I doubt that I could improve on John Derbyshire’s review of the Baroque Cycle, Neal Stephenson’s “octology” of historical fiction. The Baroque Cycle is actually three big volumes: Quicksilver, The Confusion, and The System of the World, all published in 2003 and 2004. There are some well-respected American writers out there who have published bricks of comparable length and to whom Stephenson could conceivably be compared, if for nothing other than his ability to make readers turn pages, lots of pages. Don DeLillo, David Foster Wallace, and Thomas Pynchon have all produced acclaimed doorstops. But despite some pretty robust sales of the Baroque Cycle, or perhaps because of them – and Stephenson is not shy about discussing his sci-fi roots – the author enjoys a much lower profile than all of the above.
I cannot review the Baroque Cycle until I’ve read it, and at this rate that could take years. I’m halfway through The Confusion and have begun to fall under that blessed curse of too many other titles and authors competing for my attention. And, as I said, I doubt that I could add much to Derbyshire’s review. Derbyshire does a particularly good job of explaining the rather complex themes and scientific antecedents that run through these books, which follow the lives of three principal characters through late 17th-early 18th century Europe and beyond. The Protestant Reformation and England’s Glorious Revolution, the contrasting subjugation of the French nobility by Louis XIV, the opening up of the Americas, the slave trade, advances in Europe’s mercantile economy and monetary systems, the development of higher math, The Calculus, cryptography, and encryption (precursor to information technology); all figure prominently in the Baroque Cycle. Historical figures from Sir Isaac Newton to The Sun King wander in and out of the narrative. The principals wander far and wide: Boston, London, Amsterdam, Paris, Algiers, and Cairo are just a few of the cities they pass through, and Stephenson captures the essence of each place with skillful description that tends toward the fantastic. Reading these books is like diving into a massive landscape painting, what one might have seen adorning the walls of Versailles at its apogee. Suddenly the small figures toiling away in the foreground take form, their presence no longer merely giving scale to a world of unfathomable expanse, but instead demonstrating the interconnectedness of people and ideas. Whether concerned with noble folly, bourgeois intrigue, picaresque adventure, or scientific missive, Stephenson’s touch is as light and easy as the torrential dialogue that flows between his characters.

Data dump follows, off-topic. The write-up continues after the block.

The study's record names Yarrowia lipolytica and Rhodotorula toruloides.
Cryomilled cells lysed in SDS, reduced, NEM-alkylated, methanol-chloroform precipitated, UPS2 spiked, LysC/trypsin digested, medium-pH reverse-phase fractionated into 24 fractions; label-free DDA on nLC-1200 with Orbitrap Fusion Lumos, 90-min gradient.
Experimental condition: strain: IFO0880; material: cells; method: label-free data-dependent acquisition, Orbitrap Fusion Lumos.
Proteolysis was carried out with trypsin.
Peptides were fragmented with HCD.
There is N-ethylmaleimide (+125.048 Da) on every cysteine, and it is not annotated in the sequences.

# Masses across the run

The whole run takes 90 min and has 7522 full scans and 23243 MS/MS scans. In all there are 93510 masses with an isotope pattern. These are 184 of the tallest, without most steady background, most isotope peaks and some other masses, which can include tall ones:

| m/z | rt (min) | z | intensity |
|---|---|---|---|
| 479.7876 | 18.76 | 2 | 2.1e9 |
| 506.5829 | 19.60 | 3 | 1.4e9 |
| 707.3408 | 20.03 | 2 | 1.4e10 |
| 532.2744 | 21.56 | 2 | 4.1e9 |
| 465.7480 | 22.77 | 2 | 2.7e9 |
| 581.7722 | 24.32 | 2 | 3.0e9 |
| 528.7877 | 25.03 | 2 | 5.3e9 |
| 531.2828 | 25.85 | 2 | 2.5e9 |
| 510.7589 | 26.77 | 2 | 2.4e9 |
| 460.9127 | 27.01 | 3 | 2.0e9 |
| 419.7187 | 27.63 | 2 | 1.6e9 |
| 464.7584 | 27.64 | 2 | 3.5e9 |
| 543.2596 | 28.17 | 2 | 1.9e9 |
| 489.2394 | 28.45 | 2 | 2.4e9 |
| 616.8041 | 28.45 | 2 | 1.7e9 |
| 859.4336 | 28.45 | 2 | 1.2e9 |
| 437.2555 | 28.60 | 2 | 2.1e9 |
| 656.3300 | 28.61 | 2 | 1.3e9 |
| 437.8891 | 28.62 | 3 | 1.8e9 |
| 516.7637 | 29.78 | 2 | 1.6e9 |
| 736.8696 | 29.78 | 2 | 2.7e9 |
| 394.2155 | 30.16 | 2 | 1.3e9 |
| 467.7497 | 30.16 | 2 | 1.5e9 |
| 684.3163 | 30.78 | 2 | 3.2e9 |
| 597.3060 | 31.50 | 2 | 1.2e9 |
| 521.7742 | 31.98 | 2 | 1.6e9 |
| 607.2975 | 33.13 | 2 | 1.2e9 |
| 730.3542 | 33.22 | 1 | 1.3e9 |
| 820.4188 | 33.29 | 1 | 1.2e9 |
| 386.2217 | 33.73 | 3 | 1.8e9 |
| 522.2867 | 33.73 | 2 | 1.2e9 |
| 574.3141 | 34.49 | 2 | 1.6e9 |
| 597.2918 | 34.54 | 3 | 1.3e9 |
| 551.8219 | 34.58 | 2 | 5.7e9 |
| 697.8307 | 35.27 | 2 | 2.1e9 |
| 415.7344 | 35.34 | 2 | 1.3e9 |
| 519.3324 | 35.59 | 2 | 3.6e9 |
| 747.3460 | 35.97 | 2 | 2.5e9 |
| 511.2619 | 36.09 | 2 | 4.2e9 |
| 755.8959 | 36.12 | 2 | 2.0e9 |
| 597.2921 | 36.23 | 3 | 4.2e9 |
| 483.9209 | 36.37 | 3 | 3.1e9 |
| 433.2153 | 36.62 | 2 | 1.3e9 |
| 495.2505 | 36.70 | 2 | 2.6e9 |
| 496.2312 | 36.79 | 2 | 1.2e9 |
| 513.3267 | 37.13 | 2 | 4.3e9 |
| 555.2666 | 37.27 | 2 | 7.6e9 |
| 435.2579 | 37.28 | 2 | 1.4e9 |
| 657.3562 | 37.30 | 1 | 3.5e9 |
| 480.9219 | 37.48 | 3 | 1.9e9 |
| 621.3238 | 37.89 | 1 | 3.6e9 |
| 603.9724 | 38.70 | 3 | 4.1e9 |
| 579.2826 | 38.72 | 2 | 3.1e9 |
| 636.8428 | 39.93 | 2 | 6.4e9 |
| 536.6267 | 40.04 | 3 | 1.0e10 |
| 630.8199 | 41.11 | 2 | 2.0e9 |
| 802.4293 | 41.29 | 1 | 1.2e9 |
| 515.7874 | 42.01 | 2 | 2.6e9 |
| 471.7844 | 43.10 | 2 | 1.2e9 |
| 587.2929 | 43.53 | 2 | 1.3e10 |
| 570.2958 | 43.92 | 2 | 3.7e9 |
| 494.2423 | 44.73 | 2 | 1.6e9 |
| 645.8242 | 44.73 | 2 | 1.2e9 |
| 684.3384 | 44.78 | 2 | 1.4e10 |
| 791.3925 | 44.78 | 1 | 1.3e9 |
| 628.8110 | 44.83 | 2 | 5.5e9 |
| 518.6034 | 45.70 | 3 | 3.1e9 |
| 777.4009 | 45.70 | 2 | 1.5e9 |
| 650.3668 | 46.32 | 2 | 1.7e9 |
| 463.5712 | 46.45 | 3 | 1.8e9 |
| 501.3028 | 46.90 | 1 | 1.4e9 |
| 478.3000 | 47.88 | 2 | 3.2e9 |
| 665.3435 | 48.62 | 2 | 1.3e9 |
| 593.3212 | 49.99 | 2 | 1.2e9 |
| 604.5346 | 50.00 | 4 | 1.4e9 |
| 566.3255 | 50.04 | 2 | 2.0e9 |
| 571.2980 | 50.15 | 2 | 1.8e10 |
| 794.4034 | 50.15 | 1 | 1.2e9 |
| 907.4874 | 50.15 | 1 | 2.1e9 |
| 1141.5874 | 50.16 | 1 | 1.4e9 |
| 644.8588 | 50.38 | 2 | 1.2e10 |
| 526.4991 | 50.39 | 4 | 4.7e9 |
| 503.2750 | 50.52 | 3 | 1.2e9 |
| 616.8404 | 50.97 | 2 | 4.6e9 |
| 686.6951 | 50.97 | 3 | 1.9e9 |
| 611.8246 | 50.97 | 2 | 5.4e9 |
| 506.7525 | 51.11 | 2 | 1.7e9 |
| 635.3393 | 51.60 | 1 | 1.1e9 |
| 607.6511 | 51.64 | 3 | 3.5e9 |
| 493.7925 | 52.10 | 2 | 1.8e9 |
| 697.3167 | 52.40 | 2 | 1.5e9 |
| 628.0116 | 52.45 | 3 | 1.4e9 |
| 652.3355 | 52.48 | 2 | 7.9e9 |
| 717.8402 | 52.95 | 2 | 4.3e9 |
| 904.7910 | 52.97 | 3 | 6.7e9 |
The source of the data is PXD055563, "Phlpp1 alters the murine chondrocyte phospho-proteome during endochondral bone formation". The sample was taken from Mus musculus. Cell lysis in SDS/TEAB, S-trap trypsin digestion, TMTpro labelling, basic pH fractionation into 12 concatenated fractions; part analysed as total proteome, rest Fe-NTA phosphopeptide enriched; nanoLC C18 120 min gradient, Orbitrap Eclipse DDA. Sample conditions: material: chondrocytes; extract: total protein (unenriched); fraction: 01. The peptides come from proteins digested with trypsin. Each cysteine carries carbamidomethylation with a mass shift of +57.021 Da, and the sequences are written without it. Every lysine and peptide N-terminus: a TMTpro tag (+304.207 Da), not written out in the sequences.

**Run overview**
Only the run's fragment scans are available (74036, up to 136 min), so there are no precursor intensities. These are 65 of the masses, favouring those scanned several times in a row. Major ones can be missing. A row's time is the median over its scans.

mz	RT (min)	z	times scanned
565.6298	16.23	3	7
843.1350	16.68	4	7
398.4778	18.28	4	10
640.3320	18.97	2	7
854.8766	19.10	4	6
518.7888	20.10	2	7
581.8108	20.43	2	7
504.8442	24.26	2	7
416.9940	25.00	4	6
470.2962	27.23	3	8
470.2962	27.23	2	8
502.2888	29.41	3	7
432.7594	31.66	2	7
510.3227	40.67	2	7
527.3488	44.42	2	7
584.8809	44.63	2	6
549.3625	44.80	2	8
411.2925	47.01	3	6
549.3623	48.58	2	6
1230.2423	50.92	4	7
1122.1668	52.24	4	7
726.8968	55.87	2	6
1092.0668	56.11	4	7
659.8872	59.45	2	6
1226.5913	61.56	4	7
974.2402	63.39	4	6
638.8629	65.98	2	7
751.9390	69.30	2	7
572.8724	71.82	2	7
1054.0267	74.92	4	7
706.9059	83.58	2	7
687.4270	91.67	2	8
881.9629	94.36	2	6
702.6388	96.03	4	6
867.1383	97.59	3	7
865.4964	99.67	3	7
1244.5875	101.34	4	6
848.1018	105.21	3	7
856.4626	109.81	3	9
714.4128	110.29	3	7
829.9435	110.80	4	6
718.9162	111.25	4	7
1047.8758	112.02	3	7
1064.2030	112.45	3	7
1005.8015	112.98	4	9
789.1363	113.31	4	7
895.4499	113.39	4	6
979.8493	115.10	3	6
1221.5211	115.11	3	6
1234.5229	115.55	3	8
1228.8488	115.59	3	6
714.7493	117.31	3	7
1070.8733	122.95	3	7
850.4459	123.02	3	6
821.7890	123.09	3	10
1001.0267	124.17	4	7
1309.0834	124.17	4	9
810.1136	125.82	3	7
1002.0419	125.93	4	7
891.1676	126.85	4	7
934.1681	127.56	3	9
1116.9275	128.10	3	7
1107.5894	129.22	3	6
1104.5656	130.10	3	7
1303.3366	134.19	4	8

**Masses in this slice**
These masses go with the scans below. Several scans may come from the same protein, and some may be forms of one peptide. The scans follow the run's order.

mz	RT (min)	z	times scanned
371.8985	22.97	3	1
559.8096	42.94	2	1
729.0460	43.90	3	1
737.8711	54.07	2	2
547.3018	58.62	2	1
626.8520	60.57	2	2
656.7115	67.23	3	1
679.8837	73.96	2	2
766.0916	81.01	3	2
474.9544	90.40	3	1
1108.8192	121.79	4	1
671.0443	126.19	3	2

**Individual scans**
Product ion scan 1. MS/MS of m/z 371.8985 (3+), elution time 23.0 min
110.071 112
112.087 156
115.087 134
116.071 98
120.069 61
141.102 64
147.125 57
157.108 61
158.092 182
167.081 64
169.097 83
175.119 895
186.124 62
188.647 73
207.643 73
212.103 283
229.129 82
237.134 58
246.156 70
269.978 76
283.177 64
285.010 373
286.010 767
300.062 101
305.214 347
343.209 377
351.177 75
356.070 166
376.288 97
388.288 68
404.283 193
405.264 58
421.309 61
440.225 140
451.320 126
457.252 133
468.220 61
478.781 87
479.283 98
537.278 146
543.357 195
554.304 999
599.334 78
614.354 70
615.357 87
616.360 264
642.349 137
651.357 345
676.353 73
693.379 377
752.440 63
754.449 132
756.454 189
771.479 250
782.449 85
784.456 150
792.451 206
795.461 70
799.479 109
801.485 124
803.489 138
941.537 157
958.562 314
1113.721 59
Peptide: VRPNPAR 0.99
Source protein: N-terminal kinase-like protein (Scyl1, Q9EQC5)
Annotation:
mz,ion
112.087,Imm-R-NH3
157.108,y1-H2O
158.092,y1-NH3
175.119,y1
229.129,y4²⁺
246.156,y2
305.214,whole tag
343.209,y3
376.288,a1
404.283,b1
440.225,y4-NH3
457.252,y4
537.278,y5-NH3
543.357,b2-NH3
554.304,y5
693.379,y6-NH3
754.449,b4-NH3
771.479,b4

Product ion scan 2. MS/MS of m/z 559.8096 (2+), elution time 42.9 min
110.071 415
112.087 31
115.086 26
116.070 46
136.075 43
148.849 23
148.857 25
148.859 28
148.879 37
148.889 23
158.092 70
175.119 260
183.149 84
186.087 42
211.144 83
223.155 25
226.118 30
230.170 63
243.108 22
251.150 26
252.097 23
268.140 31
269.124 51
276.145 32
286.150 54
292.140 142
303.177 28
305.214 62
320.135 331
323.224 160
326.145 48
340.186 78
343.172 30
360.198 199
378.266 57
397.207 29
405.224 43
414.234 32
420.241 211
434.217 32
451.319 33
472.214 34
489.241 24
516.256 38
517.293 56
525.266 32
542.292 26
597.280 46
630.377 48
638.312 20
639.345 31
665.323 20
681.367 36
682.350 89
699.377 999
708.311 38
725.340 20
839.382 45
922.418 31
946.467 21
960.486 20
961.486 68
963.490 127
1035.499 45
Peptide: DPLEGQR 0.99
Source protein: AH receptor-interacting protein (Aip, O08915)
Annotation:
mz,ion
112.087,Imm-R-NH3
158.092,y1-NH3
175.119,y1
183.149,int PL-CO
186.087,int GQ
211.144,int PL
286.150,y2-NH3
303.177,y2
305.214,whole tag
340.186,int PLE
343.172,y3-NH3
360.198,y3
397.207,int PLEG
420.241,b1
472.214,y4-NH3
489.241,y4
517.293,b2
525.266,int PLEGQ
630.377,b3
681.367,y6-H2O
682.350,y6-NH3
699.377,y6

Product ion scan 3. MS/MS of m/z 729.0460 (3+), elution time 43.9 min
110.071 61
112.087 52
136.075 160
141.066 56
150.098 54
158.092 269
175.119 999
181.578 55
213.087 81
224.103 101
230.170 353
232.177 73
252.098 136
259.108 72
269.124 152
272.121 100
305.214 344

Breezy as his fiction writing may be, Neal Stephenson has a penchant for deep thoughts. He is a polymath, someone who comes across as very learned in a number of areas, and his books present a sort of unified field theory of human systems (and also come complete with bibliographies). But at heart, Stephenson is a science fiction writer, two of his previous books, Snow Crash and Cryptonomicon, fitting more obviously into that genre. The latter deals in part with cryptography and code breaking in WWII, and is a sort of primer for the Baroque Cycle despite being set hundreds of years later. That the Baroque Cycle is set in the past obscures what would otherwise be a fairly obvious connection to sci-fi. Call it historical science fiction. Indeed, before I did a bit of research into Stephenson, having read only Quicksilver, this connection was lost on me. But I find this aspect of Stephenson’s writing appealing: ultimately metaphysics is more important than mere physics. Why is more important than how. Is it not impossible to answer the question why without moving from a discussion of hard science to a discussion of something more ineffable?
The last piece to the Neal Stephenson puzzle that I’m attempting to assemble here is his website. It’s a good site because it’s a place where someone can read cranky musings by the author on why in the world people wish to seek him out and the innumerable ways in which his work is misunderstood, and also purchase some pretty cool Baroque Cycle t-shirts. One can only smile at the introductory salvo: “The existence of this page: narcissism or necessity?” While Stephenson would have you believe that it’s the latter only, the true answer would seem to be a bit of both. Yet, like his books, Stephenson’s website is both interesting and informative (and, not surprisingly for a man with some geekish tendencies, rather well put together). And isn’t some didactic crankiness refreshing in a world where so many of us are content to tiptoe through the tulips? My favorite portion of the site is where Stephenson equates his personal notoriety to that of the mayor of Des Moines. Hmm. One thing is certain: of the two, Stephenson has sold more books.